The Homeric Hymns A New Prose translation and Essays, Literary and Mythological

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As a go-between of Gods and men, Hermes may be a doublure of Apollo, but, as the Hymn shows, he aspired in vain to Apollo’s oracular function. In one respect his behaviour has a singular savage parallel. His shoes woven of twigs, so as not to show the direction in which he is proceeding, answer to the equally shapeless feather sandals of the blacks who “go Kurdaitcha,” that is, as avengers of blood. I have nowhere else found this practice as to the shoes, which, after all, cannot conceal the direction of the spoor from a native tracker. {37b} The trick of driving the cattle backwards answers to the old legend that Bruce reversed the shoes of p. 38his horse when he fled from the court of Edward I.

The humour of the Hymn is rather rustic: cattle theft is the chief joke, cattle theft by a baby. The God, divine as he is, feels his mouth water for roast beef, a primitive conception. In fact, throughout this Hymn we are far from the solemn regard paid to Apollo, from the wistful beauty of the Hymn to Demeter, and from the gladness and melancholy of the Hymn to Aphrodite. Sportive myths are treated sportively, as in the story of Ares and Aphrodite in the Odyssey. Myths contained all conceivable elements, among others that of humour, to which the poet here abandons himself. The statues and symbols of Hermes were inviolably sacred; as Guide of Souls he played the part of comforter and friend: he brought men all things lucky and fortunate: he made the cattle bring forth abundantly: he had the golden wand of wealth. But he was also tricksy as a Brownie or as Puck; and that fairy aspect of his character and legend, he p. 39being the midnight thief whose maraudings account for the unexplained disappearances of things, is the chief topic of the gay and reckless hymn. Even the Gods, even angry Apollo, are moved to laughter, for over sport and playfulness, too, Greek religion throws her sanction. At the dishonesties of commerce (clearly regarded as a form of theft) Hermes winks his laughing eyes (line 516). This is not an early Socialistic protest against “Commercialism.” The early traders, like the Vikings, were alternately pirates and hucksters, as opportunity served. Every occupation must have its heavenly patron, its departmental deity, and Hermes protects thieves and raiders, “minions of the moon,” “clerks of St. Nicholas.” His very birth is a stolen thing, the darkling fruit of a divine amour in a dusky cavern. Il chasse de race. {39} p. 40


The Hymn to Aphrodite is, in a literary sense, one of the most beautiful and quite the most Homeric in the collection. By “Homeric” I mean that if we found the adventure of Anchises occurring at length in the Iliad, by way of an episode, perhaps in a speech of Æneas, it would not strike us as inconsistent in tone, though occasionally in phrase. Indeed the germ of the Hymn occurs in Iliad, B. 820: “Æneas, whom holy Aphrodite bore to the embraces of Anchises on the knowes of Ida, a Goddess couching with a mortal.” Again, in E. 313, Æneas is spoken of as the son of Aphrodite and the neat-herd, Anchises. The celebrated prophecy of the future rule of the children of Æneas over the Trojans (Υ. 307), probably made, like many prophecies, after the p. 41event, appears to indicate the claim of a Royal House at Ilios, and is regarded as of later date than the general context of the epic. The Æneid is constructed on this hint; the Romans claiming to be of Trojan descent through Æneas. The date of the composition cannot be fixed from considerations of the Homeric tone; thus lines 238-239 may be a reminiscence of Odyssey, λ. 394, and other like suggestions are offered. {41} The conjectures as to date vary from the time of Homer to that of the Cypria, of Mimnermus (the references to the bitterness of loveless old age are in his vein) of Anacreon, or even of Herodotus and the Tragedians. The words σατινη, πρεσβειρα, and other indications are relied on for a late date: and there are obvious coincidences with the Hymn to Demeter, as in line 174, Demeter 109, f. Gemoll, however, takes this hymn to be the earlier.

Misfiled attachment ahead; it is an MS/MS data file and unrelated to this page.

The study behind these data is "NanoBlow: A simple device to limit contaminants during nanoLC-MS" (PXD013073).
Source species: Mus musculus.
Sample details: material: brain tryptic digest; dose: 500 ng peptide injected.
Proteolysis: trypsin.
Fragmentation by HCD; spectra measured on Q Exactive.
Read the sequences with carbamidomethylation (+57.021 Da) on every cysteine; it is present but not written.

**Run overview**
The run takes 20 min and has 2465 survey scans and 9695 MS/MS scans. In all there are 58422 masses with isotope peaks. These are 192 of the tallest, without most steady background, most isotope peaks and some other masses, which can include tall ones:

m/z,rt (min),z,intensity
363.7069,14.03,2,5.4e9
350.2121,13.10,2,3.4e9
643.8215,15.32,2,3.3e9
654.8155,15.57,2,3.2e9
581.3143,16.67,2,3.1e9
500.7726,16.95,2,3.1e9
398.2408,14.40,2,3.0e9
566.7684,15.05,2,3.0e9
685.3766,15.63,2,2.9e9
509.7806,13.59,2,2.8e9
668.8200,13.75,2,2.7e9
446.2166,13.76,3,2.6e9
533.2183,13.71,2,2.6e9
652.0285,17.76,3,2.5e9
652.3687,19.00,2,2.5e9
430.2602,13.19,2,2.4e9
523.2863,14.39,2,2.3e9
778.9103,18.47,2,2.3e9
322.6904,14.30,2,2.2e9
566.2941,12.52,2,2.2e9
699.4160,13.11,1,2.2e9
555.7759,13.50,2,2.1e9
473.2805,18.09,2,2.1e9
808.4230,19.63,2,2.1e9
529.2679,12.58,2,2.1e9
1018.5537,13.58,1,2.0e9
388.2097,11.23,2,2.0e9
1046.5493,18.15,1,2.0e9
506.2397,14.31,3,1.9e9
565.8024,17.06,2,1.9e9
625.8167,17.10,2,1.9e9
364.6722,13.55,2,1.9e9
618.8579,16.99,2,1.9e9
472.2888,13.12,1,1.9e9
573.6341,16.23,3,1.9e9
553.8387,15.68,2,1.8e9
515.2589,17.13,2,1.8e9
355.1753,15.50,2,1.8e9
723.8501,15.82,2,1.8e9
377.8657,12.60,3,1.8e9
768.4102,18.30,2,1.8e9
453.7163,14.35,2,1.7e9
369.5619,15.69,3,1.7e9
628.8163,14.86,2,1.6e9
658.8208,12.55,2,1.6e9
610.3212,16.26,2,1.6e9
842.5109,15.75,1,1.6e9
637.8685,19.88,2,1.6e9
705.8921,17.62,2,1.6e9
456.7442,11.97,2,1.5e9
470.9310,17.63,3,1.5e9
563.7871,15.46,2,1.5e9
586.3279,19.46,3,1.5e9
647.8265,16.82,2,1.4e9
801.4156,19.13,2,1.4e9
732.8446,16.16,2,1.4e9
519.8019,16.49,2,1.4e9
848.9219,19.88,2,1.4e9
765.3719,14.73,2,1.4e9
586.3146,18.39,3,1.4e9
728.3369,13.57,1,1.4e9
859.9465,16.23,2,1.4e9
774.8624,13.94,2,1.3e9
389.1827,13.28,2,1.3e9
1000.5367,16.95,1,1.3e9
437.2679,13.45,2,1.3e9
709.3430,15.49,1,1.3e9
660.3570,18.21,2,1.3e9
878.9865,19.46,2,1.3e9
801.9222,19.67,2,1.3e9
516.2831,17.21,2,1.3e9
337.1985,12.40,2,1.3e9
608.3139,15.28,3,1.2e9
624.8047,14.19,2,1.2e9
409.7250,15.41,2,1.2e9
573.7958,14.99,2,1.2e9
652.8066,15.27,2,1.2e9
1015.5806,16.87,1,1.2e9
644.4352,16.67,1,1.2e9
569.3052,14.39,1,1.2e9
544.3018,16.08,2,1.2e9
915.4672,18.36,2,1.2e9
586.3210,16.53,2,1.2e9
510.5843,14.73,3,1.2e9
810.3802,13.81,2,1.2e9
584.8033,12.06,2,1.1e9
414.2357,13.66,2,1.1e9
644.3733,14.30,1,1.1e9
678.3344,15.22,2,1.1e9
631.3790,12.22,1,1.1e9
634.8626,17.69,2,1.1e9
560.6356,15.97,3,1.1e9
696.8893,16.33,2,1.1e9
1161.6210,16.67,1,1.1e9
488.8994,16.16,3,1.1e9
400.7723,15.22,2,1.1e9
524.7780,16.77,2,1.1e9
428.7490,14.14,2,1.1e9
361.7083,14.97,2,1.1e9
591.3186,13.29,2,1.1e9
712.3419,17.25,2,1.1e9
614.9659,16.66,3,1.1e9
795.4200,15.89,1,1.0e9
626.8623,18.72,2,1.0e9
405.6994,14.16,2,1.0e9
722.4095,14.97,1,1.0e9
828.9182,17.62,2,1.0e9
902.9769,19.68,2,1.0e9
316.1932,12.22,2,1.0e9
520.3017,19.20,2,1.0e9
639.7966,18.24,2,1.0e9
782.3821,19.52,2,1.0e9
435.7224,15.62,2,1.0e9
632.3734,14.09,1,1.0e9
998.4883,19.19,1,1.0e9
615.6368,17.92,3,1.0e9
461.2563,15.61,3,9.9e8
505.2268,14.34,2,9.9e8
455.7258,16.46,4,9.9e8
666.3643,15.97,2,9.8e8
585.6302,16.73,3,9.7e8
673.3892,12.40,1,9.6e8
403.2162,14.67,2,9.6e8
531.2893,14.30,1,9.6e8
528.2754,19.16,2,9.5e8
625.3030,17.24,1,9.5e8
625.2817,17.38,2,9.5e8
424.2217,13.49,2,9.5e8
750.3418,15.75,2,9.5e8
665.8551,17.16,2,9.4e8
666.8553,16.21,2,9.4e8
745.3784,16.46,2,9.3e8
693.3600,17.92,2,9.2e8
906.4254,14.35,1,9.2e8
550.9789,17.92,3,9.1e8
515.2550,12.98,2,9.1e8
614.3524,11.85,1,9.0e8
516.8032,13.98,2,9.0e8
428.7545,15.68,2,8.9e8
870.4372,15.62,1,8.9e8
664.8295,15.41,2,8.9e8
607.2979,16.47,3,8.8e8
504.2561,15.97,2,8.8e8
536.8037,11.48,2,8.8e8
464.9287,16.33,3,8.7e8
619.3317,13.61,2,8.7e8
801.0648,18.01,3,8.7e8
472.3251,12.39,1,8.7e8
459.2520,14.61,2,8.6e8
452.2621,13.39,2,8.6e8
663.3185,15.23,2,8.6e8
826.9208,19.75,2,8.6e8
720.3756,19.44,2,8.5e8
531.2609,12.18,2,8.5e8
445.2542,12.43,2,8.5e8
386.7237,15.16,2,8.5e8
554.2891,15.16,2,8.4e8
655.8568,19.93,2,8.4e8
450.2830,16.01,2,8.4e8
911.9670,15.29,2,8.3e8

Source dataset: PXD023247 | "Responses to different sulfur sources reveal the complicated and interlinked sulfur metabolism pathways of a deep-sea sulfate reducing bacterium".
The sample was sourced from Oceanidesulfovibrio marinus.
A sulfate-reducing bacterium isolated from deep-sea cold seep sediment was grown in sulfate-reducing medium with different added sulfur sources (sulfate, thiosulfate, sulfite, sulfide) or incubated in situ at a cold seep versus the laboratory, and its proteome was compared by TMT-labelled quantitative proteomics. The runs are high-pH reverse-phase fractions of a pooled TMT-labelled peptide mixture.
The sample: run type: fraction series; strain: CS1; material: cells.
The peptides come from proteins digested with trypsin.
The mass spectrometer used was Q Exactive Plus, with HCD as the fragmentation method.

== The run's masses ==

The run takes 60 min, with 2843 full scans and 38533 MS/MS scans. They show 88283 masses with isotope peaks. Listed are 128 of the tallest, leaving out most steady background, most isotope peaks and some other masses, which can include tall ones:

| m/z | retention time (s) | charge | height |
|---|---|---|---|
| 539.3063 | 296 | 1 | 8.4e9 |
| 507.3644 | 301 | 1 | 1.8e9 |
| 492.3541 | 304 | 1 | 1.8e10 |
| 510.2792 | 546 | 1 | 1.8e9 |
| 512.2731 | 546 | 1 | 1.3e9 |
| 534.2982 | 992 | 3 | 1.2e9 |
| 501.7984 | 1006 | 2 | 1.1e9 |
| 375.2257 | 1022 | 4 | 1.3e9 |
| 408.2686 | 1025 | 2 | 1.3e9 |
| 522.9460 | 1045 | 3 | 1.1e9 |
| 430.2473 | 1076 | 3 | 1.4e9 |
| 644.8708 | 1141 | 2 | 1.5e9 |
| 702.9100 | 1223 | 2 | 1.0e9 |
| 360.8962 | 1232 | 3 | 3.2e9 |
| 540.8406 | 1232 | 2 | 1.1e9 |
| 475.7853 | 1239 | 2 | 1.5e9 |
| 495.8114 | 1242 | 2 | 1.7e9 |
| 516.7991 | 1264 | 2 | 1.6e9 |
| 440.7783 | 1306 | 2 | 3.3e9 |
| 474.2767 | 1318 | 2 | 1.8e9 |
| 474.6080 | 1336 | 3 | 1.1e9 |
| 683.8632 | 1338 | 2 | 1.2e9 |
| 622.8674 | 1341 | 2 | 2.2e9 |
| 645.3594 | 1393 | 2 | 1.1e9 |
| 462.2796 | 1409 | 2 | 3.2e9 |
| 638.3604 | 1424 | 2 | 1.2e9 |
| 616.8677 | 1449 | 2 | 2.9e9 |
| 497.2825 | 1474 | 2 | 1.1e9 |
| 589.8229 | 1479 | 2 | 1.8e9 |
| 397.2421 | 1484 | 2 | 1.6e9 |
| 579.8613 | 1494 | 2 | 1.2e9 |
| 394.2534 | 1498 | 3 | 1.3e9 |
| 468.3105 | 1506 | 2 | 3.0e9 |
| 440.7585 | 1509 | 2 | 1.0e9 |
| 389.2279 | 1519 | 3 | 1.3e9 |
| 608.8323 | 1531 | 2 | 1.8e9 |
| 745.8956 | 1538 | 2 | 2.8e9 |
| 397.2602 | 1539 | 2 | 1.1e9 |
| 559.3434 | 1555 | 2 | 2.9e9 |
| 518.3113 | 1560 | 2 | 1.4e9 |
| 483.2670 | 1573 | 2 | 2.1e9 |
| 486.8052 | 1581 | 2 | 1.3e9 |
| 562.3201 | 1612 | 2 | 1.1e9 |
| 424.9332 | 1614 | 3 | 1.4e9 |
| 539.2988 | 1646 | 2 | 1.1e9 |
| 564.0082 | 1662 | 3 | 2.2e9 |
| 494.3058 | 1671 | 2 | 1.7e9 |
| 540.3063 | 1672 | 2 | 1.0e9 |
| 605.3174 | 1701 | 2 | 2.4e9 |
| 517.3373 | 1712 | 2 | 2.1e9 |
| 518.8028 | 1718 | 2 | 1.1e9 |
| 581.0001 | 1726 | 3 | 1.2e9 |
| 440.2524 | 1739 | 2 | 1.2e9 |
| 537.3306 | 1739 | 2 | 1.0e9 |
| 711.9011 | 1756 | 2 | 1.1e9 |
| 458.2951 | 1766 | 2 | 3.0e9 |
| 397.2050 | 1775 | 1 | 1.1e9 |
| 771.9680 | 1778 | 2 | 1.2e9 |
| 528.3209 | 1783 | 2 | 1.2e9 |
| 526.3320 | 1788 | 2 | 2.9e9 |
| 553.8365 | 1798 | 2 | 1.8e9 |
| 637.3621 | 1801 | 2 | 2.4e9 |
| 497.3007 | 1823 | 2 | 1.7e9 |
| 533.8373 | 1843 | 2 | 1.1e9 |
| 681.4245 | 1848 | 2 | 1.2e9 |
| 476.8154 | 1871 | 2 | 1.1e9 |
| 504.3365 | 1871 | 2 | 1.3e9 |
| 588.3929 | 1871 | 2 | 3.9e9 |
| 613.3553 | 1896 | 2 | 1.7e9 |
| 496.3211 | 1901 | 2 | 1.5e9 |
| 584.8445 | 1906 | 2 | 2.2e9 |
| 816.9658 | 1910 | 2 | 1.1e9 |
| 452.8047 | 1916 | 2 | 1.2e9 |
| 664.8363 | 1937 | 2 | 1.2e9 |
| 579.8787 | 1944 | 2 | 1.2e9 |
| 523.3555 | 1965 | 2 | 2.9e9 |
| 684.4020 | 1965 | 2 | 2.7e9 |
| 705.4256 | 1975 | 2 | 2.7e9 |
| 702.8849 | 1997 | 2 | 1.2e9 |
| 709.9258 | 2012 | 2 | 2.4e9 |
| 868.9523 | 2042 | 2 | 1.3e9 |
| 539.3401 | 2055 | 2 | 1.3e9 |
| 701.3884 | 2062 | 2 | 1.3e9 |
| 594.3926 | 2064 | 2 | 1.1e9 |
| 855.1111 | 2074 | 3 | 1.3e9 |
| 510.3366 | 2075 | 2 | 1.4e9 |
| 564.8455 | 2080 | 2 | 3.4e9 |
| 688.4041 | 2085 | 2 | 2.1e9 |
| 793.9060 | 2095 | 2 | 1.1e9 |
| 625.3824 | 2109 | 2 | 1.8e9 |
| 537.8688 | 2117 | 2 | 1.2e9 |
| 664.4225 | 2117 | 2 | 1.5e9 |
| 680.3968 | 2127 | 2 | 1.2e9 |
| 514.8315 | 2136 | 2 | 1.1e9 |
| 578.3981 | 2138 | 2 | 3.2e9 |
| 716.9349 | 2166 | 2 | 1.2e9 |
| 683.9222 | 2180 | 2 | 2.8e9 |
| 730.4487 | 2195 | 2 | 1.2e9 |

About the place of composition, Cyprus or Asia Minor, the learned are no less divided p. 42than about the date. Many of the grounds on which their opinions rest appear unstable. The relations of Aphrodite to the wild beasts under her wondrous spell, for instance, need not be borrowed from Circe with her attendant beasts. If not of Homer’s age, the Hymn is markedly successful as a continuation of the Homeric tone and manner.

Modern Puritanism naturally “condemns” Aphrodite, as it “condemns” Helen. But Homer is lenient; Helen is under the spell of the Gods, an unwilling and repentant tool of Destiny; and Aphrodite, too, is driven by Zeus into the arms of a mortal. She is αιδοιη, shamefast; and her adventure is to her a bitter sorrow (199, 200). The dread of Anchises—a man is not long of life who lies with a Goddess—refers to a belief found from Glenfinlas to Samoa and New Caledonia, that the embraces of the spiritual ladies of the woodlands are fatal to men. The legend has been told to me in the Highlands, and to Mr. Stevenson in Samoa, while my cousin, p. 43Mr. J. J. Atkinson, actually knew a Kaneka who died in three days after an amour like that of Anchises. The Breton ballad, Le Sieur Nan, turns on the same opinion. The amour of Thomas the Rhymer is a mediæval analogue of the Idæan legend.

Aphrodite has better claims than most Greek Gods to Oriental elements. Herodotus and Pausanias (i. xiv. 6, iii. 23, I) look on her as a being first worshipped by the Assyrians, then by the Paphians of Cyprus, and Phœnicians at Askelon, who communicated the cult to the Cythereans. Cyprus is one of her most ancient sites, and Ishtar and Ashtoreth are among her Oriental analogues. She springs from the sea—